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Energy use and height in office buildings

Godoy-Shimizu, D; Steadman, P; Hamilton, I; Donn, M; Evans, S; Moreno, G; Shayesteh, H; (2018) Energy use and height in office buildings. Building Research and Information , 46 (8) pp. 845-863. 10.1080/09613218.2018.1479927. Green open access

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Abstract

© 2018 The Author(s). Published by Informa UK Limited, trading as Taylor & Francis Group The relationship between energy use and height is examined for a sample of 611 office buildings in England and Wales using actual annual metered consumption of electricity and fossil fuels. The buildings are of different ages; they have different construction characteristics and methods of heating and ventilation; and they include both public and commercial offices. When rising from five storeys and below to 21 storeys and above, the mean intensity of electricity and fossil fuel use increases by 137% and 42% respectively, and mean carbon emissions are more than doubled. A multivariate regression model is used to interpret the contributions of building characteristics and other factors to this result. Air-conditioning is important, but a trend of increased energy use with height is also found in naturally ventilated buildings. Newer buildings are not in general more efficient: the intensity of electricity use is greater in offices built in recent decades, without a compensating decrease in fossil fuel use. The evidence suggests it is likely – although not proven – that much of the increase in energy use with height is due to the greater exposure of taller buildings to lower temperatures, stronger winds and more solar gains.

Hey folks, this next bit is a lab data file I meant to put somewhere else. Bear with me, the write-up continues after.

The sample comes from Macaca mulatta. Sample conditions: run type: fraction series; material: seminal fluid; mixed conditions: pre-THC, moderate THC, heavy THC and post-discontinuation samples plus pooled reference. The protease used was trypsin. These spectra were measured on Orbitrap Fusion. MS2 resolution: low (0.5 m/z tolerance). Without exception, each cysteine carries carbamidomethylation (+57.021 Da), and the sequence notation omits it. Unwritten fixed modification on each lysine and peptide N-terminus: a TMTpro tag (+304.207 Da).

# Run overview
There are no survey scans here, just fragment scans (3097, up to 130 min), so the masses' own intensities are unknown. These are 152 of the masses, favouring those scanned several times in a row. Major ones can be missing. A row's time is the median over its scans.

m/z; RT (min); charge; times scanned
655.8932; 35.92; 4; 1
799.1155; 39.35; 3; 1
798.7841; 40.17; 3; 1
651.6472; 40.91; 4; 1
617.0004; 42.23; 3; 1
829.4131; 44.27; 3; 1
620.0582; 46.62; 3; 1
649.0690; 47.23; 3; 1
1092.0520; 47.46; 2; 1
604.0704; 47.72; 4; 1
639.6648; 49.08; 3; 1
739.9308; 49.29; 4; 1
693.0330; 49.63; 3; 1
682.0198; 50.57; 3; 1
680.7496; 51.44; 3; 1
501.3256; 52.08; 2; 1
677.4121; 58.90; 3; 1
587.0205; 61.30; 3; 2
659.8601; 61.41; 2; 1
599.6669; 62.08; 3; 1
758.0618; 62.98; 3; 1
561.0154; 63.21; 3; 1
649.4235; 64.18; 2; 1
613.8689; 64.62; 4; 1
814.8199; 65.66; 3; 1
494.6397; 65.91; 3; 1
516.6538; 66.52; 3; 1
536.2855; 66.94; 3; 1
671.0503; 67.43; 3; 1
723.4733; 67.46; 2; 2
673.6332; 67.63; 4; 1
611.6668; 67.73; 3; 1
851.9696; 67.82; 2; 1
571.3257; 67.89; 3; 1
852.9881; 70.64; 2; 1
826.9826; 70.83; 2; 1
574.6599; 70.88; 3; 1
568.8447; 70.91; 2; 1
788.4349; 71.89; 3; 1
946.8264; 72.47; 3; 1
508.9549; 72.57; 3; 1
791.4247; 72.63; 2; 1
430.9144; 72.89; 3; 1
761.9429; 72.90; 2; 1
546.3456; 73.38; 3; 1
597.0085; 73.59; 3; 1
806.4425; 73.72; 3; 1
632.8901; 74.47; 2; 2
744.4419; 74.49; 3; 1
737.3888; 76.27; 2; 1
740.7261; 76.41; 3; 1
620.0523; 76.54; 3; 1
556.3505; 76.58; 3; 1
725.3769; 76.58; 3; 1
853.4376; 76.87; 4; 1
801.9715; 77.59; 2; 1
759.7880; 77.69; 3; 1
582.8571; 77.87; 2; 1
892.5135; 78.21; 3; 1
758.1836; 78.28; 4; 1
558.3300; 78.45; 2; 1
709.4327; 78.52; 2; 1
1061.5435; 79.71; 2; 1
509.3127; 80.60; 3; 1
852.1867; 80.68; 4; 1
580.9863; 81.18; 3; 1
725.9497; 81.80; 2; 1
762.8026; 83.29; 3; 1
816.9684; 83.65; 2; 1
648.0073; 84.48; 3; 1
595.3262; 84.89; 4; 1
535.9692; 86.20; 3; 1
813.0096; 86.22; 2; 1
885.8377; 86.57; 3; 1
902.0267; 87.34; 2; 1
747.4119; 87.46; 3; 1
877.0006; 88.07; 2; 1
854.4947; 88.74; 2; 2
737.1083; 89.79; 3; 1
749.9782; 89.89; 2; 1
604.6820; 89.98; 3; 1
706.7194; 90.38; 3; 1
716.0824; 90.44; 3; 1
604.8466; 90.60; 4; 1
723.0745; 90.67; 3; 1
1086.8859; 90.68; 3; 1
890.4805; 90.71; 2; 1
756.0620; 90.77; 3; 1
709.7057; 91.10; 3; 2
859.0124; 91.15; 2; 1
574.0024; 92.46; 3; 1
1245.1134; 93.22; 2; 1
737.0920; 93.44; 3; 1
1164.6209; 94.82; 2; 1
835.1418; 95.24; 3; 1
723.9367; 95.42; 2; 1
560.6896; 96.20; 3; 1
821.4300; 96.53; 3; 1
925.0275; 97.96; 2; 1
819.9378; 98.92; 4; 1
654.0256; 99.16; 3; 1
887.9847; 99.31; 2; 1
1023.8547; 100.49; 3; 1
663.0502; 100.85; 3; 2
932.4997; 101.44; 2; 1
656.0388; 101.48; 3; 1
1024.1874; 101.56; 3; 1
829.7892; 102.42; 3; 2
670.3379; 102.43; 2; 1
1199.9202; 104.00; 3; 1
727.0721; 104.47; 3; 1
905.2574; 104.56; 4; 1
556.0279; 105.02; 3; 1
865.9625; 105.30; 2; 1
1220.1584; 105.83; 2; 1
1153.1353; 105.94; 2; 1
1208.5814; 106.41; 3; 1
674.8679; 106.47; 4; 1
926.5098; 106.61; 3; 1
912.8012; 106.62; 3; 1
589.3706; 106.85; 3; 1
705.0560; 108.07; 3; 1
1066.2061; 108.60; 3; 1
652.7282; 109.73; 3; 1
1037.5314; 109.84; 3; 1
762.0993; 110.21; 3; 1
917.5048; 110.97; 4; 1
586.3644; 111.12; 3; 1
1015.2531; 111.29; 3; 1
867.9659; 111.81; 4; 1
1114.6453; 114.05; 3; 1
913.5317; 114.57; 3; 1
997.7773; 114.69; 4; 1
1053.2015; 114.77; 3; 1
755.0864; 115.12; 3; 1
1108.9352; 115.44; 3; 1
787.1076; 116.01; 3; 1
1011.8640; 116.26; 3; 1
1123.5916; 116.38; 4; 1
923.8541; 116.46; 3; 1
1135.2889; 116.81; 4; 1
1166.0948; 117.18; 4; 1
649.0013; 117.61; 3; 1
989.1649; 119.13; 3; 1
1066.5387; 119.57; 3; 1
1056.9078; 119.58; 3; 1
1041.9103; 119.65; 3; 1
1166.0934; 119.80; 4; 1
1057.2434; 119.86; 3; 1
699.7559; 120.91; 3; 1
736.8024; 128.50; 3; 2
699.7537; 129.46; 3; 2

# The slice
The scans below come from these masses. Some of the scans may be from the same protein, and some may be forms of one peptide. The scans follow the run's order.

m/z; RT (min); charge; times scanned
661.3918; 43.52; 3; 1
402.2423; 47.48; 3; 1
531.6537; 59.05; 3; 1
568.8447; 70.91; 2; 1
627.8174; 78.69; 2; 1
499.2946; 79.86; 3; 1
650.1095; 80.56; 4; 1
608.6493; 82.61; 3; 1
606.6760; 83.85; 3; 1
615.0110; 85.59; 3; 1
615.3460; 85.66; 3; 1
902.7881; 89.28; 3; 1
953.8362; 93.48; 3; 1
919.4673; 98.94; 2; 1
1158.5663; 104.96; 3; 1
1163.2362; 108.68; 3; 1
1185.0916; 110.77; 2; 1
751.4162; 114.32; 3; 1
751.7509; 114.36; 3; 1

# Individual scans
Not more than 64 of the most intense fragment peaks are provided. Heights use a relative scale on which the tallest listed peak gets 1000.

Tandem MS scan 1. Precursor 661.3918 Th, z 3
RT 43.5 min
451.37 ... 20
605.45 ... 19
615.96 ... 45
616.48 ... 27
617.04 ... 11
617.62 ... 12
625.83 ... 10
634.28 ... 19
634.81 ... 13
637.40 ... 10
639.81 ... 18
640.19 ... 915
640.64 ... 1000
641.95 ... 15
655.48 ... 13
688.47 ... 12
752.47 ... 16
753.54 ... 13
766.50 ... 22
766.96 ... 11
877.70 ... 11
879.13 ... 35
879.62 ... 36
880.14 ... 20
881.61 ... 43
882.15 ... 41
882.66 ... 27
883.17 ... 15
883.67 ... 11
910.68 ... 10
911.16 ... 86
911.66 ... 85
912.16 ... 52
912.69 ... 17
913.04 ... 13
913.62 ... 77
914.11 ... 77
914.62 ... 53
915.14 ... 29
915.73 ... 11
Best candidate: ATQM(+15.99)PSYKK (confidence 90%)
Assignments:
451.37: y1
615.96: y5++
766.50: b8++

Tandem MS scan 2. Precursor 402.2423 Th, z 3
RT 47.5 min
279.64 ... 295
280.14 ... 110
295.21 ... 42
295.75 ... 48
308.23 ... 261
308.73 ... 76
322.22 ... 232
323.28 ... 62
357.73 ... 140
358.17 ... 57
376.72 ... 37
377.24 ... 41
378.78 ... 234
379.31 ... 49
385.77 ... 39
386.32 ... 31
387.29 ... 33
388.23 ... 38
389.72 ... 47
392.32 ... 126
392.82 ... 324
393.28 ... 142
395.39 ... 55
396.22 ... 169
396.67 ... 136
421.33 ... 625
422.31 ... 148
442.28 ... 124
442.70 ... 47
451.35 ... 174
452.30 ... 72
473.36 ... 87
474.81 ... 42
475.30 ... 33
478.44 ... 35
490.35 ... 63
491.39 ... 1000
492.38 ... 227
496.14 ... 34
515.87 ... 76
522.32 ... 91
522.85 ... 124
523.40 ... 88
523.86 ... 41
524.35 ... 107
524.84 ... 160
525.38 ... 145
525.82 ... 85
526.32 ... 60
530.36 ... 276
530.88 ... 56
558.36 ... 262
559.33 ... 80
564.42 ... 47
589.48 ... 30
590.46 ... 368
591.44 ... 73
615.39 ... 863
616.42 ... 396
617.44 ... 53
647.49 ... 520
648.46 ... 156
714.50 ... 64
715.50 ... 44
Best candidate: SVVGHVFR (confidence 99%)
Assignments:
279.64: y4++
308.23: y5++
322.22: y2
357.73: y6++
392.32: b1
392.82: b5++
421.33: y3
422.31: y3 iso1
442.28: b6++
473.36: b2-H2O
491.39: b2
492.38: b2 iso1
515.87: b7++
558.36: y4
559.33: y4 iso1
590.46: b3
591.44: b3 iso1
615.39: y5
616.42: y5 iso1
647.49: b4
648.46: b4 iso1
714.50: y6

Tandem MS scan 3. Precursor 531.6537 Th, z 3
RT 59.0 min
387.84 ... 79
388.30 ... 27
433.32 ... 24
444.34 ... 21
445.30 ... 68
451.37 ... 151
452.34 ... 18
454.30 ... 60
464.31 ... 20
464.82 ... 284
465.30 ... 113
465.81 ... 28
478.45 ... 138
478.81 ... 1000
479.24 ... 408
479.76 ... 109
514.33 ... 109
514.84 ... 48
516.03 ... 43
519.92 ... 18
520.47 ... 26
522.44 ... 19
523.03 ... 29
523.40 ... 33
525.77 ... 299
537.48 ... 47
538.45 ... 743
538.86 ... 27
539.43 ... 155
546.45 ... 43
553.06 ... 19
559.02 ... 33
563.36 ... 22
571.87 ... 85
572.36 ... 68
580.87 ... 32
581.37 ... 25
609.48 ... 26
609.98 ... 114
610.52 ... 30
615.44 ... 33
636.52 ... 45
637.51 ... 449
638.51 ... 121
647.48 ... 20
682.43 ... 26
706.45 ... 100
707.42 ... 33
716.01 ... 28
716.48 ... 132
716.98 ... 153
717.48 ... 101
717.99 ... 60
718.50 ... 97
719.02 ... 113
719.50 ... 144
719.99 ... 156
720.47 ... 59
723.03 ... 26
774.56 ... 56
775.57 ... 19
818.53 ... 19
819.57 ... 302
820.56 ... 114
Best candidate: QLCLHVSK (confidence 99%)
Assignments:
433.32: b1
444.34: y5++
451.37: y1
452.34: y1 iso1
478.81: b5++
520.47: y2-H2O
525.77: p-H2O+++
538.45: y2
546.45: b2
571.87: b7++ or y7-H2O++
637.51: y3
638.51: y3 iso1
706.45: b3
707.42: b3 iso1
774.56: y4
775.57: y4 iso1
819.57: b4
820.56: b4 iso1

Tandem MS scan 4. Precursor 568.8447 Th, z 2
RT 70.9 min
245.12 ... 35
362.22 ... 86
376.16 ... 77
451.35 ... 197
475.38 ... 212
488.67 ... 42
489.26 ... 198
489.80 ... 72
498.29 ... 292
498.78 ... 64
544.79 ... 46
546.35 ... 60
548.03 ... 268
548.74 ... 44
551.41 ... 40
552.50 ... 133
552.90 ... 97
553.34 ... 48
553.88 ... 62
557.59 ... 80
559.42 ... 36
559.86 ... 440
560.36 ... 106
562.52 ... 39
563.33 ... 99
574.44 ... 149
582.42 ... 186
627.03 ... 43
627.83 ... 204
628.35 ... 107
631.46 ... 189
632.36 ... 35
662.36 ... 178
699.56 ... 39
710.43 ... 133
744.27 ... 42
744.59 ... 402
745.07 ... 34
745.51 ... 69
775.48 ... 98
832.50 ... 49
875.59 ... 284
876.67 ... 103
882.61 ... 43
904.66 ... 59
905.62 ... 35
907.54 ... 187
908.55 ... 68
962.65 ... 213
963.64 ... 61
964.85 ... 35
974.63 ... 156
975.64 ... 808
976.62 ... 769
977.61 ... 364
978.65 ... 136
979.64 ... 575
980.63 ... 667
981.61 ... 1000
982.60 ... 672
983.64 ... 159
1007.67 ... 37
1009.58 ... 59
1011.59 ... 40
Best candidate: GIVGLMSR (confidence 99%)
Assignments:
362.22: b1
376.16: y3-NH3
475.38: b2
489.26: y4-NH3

Type: Article
Title: Energy use and height in office buildings
Open access status: An open access version is available from UCL Discovery
DOI: 10.1080/09613218.2018.1479927
Publisher version: http://dx.doi.org/10.1080/09613218.2018.1479927
Language: English
Additional information: © 2018 The Author(s). Published by Informa UK Limited, trading as Taylor & Francis Group This is an Open Access article distributed under the terms of the Creative Commons Attribution License (http://creativecommons.org/licenses/by/4.0/), which permits unrestricted use, distribution, and reproduction in any medium, provided the original work is properly cited.
Keywords: Building performance, buildings, CO2 emissions, energy, epidemiology, height, multivariate regression, office design, tall buildings
UCL classification: UCL
UCL > Provost and Vice Provost Offices
UCL > Provost and Vice Provost Offices > UCL BEAMS
UCL > Provost and Vice Provost Offices > UCL BEAMS > Faculty of the Built Environment
UCL > Provost and Vice Provost Offices > UCL BEAMS > Faculty of the Built Environment > Bartlett School Env, Energy and Resources
URI: https://discovery.ucl.ac.uk/id/eprint/10052909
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